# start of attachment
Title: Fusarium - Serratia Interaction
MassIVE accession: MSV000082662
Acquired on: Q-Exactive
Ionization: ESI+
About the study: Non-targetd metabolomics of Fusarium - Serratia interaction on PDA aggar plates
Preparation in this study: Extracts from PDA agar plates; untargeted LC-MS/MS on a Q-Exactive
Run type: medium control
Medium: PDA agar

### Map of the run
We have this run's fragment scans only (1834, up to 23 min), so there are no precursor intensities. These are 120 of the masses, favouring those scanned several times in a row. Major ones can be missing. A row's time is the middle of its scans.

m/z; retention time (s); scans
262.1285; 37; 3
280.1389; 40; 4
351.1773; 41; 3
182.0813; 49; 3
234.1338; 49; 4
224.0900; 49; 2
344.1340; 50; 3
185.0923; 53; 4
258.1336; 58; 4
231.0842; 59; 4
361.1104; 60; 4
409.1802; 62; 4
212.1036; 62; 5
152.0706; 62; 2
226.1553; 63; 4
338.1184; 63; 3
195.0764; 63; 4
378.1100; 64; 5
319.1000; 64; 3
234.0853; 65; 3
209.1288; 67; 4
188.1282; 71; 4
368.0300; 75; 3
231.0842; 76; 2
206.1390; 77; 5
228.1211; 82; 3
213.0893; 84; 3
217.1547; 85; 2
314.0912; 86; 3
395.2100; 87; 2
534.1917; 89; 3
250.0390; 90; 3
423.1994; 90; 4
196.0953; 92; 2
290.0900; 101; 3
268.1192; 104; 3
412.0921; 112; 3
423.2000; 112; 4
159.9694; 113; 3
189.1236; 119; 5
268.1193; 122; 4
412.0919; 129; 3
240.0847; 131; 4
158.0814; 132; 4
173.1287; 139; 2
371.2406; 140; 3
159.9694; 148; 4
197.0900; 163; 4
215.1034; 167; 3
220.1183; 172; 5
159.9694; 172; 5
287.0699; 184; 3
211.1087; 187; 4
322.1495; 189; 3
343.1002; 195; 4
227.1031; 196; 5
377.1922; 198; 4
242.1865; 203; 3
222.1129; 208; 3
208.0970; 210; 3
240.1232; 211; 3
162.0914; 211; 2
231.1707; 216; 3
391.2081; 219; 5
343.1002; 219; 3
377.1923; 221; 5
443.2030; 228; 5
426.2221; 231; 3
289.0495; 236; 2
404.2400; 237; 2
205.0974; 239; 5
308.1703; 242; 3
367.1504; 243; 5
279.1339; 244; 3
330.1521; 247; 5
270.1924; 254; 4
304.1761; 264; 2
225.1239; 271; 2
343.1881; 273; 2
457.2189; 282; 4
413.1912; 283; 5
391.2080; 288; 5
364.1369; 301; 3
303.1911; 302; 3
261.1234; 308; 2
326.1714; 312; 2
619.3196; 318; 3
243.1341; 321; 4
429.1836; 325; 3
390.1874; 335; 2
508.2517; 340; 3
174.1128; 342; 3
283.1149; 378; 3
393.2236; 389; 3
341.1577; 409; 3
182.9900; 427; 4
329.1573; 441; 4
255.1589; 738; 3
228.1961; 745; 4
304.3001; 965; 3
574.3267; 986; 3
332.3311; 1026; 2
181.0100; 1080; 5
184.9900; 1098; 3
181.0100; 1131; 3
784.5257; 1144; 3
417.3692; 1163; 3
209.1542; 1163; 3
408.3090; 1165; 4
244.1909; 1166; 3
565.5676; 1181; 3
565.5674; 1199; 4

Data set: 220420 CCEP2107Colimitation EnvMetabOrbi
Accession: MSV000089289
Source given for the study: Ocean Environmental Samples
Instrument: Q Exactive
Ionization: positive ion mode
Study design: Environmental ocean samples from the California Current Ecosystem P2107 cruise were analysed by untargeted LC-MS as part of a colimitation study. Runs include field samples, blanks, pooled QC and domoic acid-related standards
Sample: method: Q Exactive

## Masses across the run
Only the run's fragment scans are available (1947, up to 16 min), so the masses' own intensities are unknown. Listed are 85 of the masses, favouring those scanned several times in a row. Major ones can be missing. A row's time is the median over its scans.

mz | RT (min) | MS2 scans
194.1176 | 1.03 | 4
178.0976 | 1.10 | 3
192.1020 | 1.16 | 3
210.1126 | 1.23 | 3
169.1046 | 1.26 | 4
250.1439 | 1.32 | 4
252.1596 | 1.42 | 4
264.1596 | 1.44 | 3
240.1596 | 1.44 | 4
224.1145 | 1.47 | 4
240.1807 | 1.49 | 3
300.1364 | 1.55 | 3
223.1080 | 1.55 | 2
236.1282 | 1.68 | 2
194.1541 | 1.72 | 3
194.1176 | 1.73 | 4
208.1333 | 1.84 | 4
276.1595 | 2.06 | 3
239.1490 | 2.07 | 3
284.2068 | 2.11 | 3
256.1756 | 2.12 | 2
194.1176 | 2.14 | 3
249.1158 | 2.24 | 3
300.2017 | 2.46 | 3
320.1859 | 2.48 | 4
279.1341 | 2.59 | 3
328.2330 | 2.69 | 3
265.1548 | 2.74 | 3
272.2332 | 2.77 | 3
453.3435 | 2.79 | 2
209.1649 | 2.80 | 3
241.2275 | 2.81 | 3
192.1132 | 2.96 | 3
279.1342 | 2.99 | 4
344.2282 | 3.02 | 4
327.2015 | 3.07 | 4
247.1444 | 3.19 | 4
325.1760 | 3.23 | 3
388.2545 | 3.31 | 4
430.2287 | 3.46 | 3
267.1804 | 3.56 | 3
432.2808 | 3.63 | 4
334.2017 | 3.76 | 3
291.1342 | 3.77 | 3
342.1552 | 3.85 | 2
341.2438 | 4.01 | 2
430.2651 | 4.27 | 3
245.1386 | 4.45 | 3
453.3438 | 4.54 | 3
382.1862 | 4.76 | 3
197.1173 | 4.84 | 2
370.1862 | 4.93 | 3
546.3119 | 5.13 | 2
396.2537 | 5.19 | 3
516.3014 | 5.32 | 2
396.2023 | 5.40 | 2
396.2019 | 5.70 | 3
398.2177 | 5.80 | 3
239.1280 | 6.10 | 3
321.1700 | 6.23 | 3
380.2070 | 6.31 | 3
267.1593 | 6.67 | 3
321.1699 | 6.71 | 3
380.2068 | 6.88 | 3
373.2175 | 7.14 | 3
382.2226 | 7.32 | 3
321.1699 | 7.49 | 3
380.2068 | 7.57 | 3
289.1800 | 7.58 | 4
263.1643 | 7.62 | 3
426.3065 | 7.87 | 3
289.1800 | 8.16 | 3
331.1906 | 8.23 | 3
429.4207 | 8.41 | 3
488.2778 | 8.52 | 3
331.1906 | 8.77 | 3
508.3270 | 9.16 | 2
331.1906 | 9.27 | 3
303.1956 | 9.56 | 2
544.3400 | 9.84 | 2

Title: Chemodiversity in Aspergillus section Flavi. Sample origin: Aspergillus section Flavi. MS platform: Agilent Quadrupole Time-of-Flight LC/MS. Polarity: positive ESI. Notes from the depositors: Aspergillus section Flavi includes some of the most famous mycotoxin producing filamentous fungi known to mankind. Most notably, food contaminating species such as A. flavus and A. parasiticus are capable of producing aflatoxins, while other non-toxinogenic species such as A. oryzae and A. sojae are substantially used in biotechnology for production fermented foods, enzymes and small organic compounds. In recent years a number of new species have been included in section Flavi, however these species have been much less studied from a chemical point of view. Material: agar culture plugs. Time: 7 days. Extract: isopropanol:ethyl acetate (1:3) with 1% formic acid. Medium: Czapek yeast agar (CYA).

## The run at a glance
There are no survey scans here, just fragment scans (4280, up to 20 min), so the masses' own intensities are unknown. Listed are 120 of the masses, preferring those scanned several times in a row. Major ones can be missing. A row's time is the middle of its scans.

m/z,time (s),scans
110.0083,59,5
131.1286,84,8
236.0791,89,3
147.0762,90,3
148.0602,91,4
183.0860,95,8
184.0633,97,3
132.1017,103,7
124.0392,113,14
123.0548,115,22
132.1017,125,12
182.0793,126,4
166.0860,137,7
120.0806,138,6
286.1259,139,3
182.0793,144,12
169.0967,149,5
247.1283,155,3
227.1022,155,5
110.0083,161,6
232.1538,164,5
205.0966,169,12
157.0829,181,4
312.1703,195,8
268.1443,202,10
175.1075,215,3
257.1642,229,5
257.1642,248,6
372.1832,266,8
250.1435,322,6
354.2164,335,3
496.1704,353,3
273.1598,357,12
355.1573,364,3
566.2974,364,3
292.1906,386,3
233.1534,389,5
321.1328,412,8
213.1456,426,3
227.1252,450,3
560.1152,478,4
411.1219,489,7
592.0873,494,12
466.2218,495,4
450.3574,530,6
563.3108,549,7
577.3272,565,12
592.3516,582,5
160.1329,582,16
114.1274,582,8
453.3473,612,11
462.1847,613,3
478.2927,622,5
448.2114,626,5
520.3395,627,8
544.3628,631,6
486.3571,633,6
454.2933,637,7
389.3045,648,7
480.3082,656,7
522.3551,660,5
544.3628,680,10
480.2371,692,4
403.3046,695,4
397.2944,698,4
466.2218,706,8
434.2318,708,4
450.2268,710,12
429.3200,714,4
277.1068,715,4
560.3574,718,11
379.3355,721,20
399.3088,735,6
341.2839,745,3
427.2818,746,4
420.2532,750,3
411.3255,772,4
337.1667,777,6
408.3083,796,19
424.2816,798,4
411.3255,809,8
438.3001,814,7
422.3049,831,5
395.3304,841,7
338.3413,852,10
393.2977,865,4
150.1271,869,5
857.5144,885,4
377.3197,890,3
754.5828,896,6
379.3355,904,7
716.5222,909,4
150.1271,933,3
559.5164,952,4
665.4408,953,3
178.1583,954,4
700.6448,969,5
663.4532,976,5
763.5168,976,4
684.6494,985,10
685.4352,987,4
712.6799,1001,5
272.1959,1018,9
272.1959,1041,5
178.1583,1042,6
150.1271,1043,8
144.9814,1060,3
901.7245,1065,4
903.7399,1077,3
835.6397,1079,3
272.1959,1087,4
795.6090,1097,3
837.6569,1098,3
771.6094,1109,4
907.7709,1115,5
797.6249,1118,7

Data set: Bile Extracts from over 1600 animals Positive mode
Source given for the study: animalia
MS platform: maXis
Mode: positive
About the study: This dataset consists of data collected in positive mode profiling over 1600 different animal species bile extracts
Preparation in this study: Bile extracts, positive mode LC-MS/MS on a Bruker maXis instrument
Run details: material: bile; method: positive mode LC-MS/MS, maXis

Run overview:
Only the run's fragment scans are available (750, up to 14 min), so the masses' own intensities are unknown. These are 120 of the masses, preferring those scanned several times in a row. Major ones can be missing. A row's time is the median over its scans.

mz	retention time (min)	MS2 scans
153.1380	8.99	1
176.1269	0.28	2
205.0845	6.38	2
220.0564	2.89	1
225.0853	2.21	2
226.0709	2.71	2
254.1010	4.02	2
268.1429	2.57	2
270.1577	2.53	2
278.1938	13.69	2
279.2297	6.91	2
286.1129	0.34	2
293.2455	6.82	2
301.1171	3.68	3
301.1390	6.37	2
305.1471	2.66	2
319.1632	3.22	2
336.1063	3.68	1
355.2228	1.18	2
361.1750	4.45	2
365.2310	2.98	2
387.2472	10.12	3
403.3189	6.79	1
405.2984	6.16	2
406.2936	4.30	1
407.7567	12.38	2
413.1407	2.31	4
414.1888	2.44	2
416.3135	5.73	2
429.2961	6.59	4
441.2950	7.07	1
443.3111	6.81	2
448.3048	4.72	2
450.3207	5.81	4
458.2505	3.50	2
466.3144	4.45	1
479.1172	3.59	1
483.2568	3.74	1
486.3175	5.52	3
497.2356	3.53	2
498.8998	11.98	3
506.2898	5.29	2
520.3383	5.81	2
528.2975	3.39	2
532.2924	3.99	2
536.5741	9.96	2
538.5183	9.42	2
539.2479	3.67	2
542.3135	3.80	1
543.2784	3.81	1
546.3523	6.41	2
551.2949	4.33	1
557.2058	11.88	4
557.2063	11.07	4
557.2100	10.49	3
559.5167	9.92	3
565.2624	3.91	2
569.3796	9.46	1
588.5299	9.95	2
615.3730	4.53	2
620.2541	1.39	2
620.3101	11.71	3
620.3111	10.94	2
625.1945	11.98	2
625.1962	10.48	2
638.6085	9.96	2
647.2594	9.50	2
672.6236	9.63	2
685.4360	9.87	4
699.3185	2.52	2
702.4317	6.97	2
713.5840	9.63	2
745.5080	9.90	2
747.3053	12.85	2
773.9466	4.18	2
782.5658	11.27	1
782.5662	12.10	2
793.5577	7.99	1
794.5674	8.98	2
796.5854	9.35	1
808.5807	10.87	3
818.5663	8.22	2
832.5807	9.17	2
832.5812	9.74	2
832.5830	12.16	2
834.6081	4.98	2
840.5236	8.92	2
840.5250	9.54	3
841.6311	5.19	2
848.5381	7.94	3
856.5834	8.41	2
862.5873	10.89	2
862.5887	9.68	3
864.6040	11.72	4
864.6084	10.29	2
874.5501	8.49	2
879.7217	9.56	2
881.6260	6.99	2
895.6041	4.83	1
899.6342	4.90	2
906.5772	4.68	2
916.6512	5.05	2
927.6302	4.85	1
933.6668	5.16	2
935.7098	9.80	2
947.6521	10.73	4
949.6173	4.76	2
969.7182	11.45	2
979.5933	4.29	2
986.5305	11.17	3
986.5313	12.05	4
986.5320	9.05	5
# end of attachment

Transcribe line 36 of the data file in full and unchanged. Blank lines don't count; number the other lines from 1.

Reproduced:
206.1390; 77; 5